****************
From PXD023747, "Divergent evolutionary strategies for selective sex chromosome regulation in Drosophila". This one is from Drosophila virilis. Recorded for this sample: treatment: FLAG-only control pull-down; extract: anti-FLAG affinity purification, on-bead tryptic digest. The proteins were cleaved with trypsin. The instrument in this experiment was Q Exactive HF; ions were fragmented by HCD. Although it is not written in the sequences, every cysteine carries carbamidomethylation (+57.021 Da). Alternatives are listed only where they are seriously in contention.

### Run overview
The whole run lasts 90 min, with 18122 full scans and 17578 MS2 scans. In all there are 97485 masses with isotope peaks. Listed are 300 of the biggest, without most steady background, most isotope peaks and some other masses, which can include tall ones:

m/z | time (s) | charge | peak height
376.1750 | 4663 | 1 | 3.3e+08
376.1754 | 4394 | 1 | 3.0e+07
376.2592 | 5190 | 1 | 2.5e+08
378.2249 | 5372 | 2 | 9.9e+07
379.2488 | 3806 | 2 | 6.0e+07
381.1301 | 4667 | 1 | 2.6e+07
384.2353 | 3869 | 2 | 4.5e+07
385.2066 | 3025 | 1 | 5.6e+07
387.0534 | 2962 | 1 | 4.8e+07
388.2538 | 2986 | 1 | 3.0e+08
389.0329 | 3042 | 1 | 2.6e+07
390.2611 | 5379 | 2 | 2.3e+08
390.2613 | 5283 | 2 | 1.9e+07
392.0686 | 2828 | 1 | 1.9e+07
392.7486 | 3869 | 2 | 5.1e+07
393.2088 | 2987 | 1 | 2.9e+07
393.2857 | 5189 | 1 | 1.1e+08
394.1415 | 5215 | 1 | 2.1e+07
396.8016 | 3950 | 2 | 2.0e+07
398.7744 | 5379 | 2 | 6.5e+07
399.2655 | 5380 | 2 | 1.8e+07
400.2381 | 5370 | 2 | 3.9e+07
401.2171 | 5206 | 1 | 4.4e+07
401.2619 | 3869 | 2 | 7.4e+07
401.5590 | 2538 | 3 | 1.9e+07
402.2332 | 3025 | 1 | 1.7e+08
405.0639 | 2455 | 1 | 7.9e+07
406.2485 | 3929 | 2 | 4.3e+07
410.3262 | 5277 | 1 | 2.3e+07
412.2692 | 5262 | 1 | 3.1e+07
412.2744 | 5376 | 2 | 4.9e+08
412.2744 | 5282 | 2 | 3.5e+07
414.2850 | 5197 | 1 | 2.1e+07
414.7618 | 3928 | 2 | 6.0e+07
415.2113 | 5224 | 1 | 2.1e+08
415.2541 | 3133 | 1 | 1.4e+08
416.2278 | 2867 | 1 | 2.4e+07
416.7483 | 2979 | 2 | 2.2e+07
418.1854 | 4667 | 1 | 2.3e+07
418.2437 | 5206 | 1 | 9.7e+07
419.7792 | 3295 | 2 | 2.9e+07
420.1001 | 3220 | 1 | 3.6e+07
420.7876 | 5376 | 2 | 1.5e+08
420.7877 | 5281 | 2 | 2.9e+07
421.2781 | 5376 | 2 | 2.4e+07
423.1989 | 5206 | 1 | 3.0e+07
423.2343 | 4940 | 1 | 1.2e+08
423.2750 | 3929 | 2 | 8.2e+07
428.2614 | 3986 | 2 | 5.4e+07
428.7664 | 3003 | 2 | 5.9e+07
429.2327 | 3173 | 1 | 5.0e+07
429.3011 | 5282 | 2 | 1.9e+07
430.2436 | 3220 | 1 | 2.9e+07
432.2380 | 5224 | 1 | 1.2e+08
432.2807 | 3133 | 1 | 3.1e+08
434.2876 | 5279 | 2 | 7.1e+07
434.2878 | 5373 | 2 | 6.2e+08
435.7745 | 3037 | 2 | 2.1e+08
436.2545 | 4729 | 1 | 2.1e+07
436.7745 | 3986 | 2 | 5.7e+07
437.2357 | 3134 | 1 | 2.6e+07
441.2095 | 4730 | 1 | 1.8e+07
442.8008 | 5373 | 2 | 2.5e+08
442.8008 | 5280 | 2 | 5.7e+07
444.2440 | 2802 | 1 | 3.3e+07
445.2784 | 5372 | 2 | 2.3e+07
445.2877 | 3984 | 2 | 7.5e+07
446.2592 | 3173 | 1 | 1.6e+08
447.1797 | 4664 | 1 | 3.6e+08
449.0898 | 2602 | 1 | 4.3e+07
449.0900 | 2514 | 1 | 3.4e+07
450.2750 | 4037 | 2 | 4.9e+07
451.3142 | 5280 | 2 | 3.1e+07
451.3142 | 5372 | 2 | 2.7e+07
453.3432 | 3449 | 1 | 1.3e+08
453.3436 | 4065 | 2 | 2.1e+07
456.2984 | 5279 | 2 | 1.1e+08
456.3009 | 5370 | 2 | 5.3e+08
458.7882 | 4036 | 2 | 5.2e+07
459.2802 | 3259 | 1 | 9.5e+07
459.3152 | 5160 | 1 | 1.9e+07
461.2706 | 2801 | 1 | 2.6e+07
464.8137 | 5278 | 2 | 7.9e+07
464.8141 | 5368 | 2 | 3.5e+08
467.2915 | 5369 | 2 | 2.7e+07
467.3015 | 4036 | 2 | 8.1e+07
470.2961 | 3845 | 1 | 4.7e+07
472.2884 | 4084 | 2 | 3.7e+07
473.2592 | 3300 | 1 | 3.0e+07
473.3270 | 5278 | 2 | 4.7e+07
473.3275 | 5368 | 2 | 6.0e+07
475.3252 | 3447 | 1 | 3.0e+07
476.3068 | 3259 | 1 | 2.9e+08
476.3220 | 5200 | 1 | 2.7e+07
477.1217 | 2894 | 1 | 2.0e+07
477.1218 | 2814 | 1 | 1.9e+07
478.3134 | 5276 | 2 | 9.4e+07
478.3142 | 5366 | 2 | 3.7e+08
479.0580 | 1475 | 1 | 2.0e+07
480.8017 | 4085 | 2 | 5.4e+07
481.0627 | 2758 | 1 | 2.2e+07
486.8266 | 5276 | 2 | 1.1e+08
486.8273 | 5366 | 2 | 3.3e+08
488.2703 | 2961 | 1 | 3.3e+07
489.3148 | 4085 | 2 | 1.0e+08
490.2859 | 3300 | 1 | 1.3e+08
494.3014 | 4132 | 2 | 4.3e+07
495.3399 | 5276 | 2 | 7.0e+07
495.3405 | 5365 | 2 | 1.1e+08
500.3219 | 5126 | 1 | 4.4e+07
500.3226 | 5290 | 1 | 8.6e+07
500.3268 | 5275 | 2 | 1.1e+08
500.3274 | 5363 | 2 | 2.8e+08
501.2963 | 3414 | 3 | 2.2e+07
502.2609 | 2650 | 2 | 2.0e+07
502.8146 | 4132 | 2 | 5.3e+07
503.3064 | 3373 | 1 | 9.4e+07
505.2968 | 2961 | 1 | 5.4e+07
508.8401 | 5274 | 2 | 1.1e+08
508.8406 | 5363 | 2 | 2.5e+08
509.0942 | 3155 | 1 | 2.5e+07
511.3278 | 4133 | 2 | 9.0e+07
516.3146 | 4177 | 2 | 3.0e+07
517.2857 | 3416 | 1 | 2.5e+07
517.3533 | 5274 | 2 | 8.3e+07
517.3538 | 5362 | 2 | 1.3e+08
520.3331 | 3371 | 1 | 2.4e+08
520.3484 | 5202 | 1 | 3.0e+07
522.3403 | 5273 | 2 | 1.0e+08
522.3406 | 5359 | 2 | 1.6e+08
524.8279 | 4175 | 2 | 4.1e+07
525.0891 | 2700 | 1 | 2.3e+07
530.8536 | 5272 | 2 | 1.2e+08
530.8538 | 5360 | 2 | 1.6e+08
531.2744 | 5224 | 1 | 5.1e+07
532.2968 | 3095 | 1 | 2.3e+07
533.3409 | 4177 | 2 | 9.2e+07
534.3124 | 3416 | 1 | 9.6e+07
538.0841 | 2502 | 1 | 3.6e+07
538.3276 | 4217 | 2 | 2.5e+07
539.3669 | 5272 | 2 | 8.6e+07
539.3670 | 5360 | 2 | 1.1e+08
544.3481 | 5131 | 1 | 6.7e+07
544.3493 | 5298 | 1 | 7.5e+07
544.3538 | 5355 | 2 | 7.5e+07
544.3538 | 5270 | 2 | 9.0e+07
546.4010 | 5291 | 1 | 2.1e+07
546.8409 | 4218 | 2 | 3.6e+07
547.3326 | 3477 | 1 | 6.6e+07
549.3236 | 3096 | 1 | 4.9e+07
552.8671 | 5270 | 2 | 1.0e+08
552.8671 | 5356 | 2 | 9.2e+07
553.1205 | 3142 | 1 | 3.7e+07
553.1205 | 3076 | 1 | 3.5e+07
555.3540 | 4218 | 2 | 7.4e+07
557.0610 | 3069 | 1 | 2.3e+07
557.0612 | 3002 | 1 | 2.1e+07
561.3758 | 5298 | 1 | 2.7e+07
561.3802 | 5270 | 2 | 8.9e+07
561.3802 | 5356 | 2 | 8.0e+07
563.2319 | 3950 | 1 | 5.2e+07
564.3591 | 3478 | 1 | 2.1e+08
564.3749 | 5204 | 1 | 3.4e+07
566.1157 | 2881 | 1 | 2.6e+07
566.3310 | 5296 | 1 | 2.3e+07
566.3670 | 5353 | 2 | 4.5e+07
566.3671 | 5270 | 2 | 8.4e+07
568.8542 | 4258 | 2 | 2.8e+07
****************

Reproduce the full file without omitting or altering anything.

From PXD023747, "Divergent evolutionary strategies for selective sex chromosome regulation in Drosophila". This one is from Drosophila virilis. Recorded for this sample: treatment: FLAG-only control pull-down; extract: anti-FLAG affinity purification, on-bead tryptic digest. The proteins were cleaved with trypsin. The instrument in this experiment was Q Exactive HF; ions were fragmented by HCD. Although it is not written in the sequences, every cysteine carries carbamidomethylation (+57.021 Da). Alternatives are listed only where they are seriously in contention.

### Run overview
The whole run lasts 90 min, with 18122 full scans and 17578 MS2 scans. In all there are 97485 masses with isotope peaks. Listed are 300 of the biggest, without most steady background, most isotope peaks and some other masses, which can include tall ones:

m/z | time (s) | charge | peak height
376.1750 | 4663 | 1 | 3.3e+08
376.1754 | 4394 | 1 | 3.0e+07
376.2592 | 5190 | 1 | 2.5e+08
378.2249 | 5372 | 2 | 9.9e+07
379.2488 | 3806 | 2 | 6.0e+07
381.1301 | 4667 | 1 | 2.6e+07
384.2353 | 3869 | 2 | 4.5e+07
385.2066 | 3025 | 1 | 5.6e+07
387.0534 | 2962 | 1 | 4.8e+07
388.2538 | 2986 | 1 | 3.0e+08
389.0329 | 3042 | 1 | 2.6e+07
390.2611 | 5379 | 2 | 2.3e+08
390.2613 | 5283 | 2 | 1.9e+07
392.0686 | 2828 | 1 | 1.9e+07
392.7486 | 3869 | 2 | 5.1e+07
393.2088 | 2987 | 1 | 2.9e+07
393.2857 | 5189 | 1 | 1.1e+08
394.1415 | 5215 | 1 | 2.1e+07
396.8016 | 3950 | 2 | 2.0e+07
398.7744 | 5379 | 2 | 6.5e+07
399.2655 | 5380 | 2 | 1.8e+07
400.2381 | 5370 | 2 | 3.9e+07
401.2171 | 5206 | 1 | 4.4e+07
401.2619 | 3869 | 2 | 7.4e+07
401.5590 | 2538 | 3 | 1.9e+07
402.2332 | 3025 | 1 | 1.7e+08
405.0639 | 2455 | 1 | 7.9e+07
406.2485 | 3929 | 2 | 4.3e+07
410.3262 | 5277 | 1 | 2.3e+07
412.2692 | 5262 | 1 | 3.1e+07
412.2744 | 5376 | 2 | 4.9e+08
412.2744 | 5282 | 2 | 3.5e+07
414.2850 | 5197 | 1 | 2.1e+07
414.7618 | 3928 | 2 | 6.0e+07
415.2113 | 5224 | 1 | 2.1e+08
415.2541 | 3133 | 1 | 1.4e+08
416.2278 | 2867 | 1 | 2.4e+07
416.7483 | 2979 | 2 | 2.2e+07
418.1854 | 4667 | 1 | 2.3e+07
418.2437 | 5206 | 1 | 9.7e+07
419.7792 | 3295 | 2 | 2.9e+07
420.1001 | 3220 | 1 | 3.6e+07
420.7876 | 5376 | 2 | 1.5e+08
420.7877 | 5281 | 2 | 2.9e+07
421.2781 | 5376 | 2 | 2.4e+07
423.1989 | 5206 | 1 | 3.0e+07
423.2343 | 4940 | 1 | 1.2e+08
423.2750 | 3929 | 2 | 8.2e+07
428.2614 | 3986 | 2 | 5.4e+07
428.7664 | 3003 | 2 | 5.9e+07
429.2327 | 3173 | 1 | 5.0e+07
429.3011 | 5282 | 2 | 1.9e+07
430.2436 | 3220 | 1 | 2.9e+07
432.2380 | 5224 | 1 | 1.2e+08
432.2807 | 3133 | 1 | 3.1e+08
434.2876 | 5279 | 2 | 7.1e+07
434.2878 | 5373 | 2 | 6.2e+08
435.7745 | 3037 | 2 | 2.1e+08
436.2545 | 4729 | 1 | 2.1e+07
436.7745 | 3986 | 2 | 5.7e+07
437.2357 | 3134 | 1 | 2.6e+07
441.2095 | 4730 | 1 | 1.8e+07
442.8008 | 5373 | 2 | 2.5e+08
442.8008 | 5280 | 2 | 5.7e+07
444.2440 | 2802 | 1 | 3.3e+07
445.2784 | 5372 | 2 | 2.3e+07
445.2877 | 3984 | 2 | 7.5e+07
446.2592 | 3173 | 1 | 1.6e+08
447.1797 | 4664 | 1 | 3.6e+08
449.0898 | 2602 | 1 | 4.3e+07
449.0900 | 2514 | 1 | 3.4e+07
450.2750 | 4037 | 2 | 4.9e+07
451.3142 | 5280 | 2 | 3.1e+07
451.3142 | 5372 | 2 | 2.7e+07
453.3432 | 3449 | 1 | 1.3e+08
453.3436 | 4065 | 2 | 2.1e+07
456.2984 | 5279 | 2 | 1.1e+08
456.3009 | 5370 | 2 | 5.3e+08
458.7882 | 4036 | 2 | 5.2e+07
459.2802 | 3259 | 1 | 9.5e+07
459.3152 | 5160 | 1 | 1.9e+07
461.2706 | 2801 | 1 | 2.6e+07
464.8137 | 5278 | 2 | 7.9e+07
464.8141 | 5368 | 2 | 3.5e+08
467.2915 | 5369 | 2 | 2.7e+07
467.3015 | 4036 | 2 | 8.1e+07
470.2961 | 3845 | 1 | 4.7e+07
472.2884 | 4084 | 2 | 3.7e+07
473.2592 | 3300 | 1 | 3.0e+07
473.3270 | 5278 | 2 | 4.7e+07
473.3275 | 5368 | 2 | 6.0e+07
475.3252 | 3447 | 1 | 3.0e+07
476.3068 | 3259 | 1 | 2.9e+08
476.3220 | 5200 | 1 | 2.7e+07
477.1217 | 2894 | 1 | 2.0e+07
477.1218 | 2814 | 1 | 1.9e+07
478.3134 | 5276 | 2 | 9.4e+07
478.3142 | 5366 | 2 | 3.7e+08
479.0580 | 1475 | 1 | 2.0e+07
480.8017 | 4085 | 2 | 5.4e+07
481.0627 | 2758 | 1 | 2.2e+07
486.8266 | 5276 | 2 | 1.1e+08
486.8273 | 5366 | 2 | 3.3e+08
488.2703 | 2961 | 1 | 3.3e+07
489.3148 | 4085 | 2 | 1.0e+08
490.2859 | 3300 | 1 | 1.3e+08
494.3014 | 4132 | 2 | 4.3e+07
495.3399 | 5276 | 2 | 7.0e+07
495.3405 | 5365 | 2 | 1.1e+08
500.3219 | 5126 | 1 | 4.4e+07
500.3226 | 5290 | 1 | 8.6e+07
500.3268 | 5275 | 2 | 1.1e+08
500.3274 | 5363 | 2 | 2.8e+08
501.2963 | 3414 | 3 | 2.2e+07
502.2609 | 2650 | 2 | 2.0e+07
502.8146 | 4132 | 2 | 5.3e+07
503.3064 | 3373 | 1 | 9.4e+07
505.2968 | 2961 | 1 | 5.4e+07
508.8401 | 5274 | 2 | 1.1e+08
508.8406 | 5363 | 2 | 2.5e+08
509.0942 | 3155 | 1 | 2.5e+07
511.3278 | 4133 | 2 | 9.0e+07
516.3146 | 4177 | 2 | 3.0e+07
517.2857 | 3416 | 1 | 2.5e+07
517.3533 | 5274 | 2 | 8.3e+07
517.3538 | 5362 | 2 | 1.3e+08
520.3331 | 3371 | 1 | 2.4e+08
520.3484 | 5202 | 1 | 3.0e+07
522.3403 | 5273 | 2 | 1.0e+08
522.3406 | 5359 | 2 | 1.6e+08
524.8279 | 4175 | 2 | 4.1e+07
525.0891 | 2700 | 1 | 2.3e+07
530.8536 | 5272 | 2 | 1.2e+08
530.8538 | 5360 | 2 | 1.6e+08
531.2744 | 5224 | 1 | 5.1e+07
532.2968 | 3095 | 1 | 2.3e+07
533.3409 | 4177 | 2 | 9.2e+07
534.3124 | 3416 | 1 | 9.6e+07
538.0841 | 2502 | 1 | 3.6e+07
538.3276 | 4217 | 2 | 2.5e+07
539.3669 | 5272 | 2 | 8.6e+07
539.3670 | 5360 | 2 | 1.1e+08
544.3481 | 5131 | 1 | 6.7e+07
544.3493 | 5298 | 1 | 7.5e+07
544.3538 | 5355 | 2 | 7.5e+07
544.3538 | 5270 | 2 | 9.0e+07
546.4010 | 5291 | 1 | 2.1e+07
546.8409 | 4218 | 2 | 3.6e+07
547.3326 | 3477 | 1 | 6.6e+07
549.3236 | 3096 | 1 | 4.9e+07
552.8671 | 5270 | 2 | 1.0e+08
552.8671 | 5356 | 2 | 9.2e+07
553.1205 | 3142 | 1 | 3.7e+07
553.1205 | 3076 | 1 | 3.5e+07
555.3540 | 4218 | 2 | 7.4e+07
557.0610 | 3069 | 1 | 2.3e+07
557.0612 | 3002 | 1 | 2.1e+07
561.3758 | 5298 | 1 | 2.7e+07
561.3802 | 5270 | 2 | 8.9e+07
561.3802 | 5356 | 2 | 8.0e+07
563.2319 | 3950 | 1 | 5.2e+07
564.3591 | 3478 | 1 | 2.1e+08
564.3749 | 5204 | 1 | 3.4e+07
566.1157 | 2881 | 1 | 2.6e+07
566.3310 | 5296 | 1 | 2.3e+07
566.3670 | 5353 | 2 | 4.5e+07
566.3671 | 5270 | 2 | 8.4e+07
568.8542 | 4258 | 2 | 2.8e+07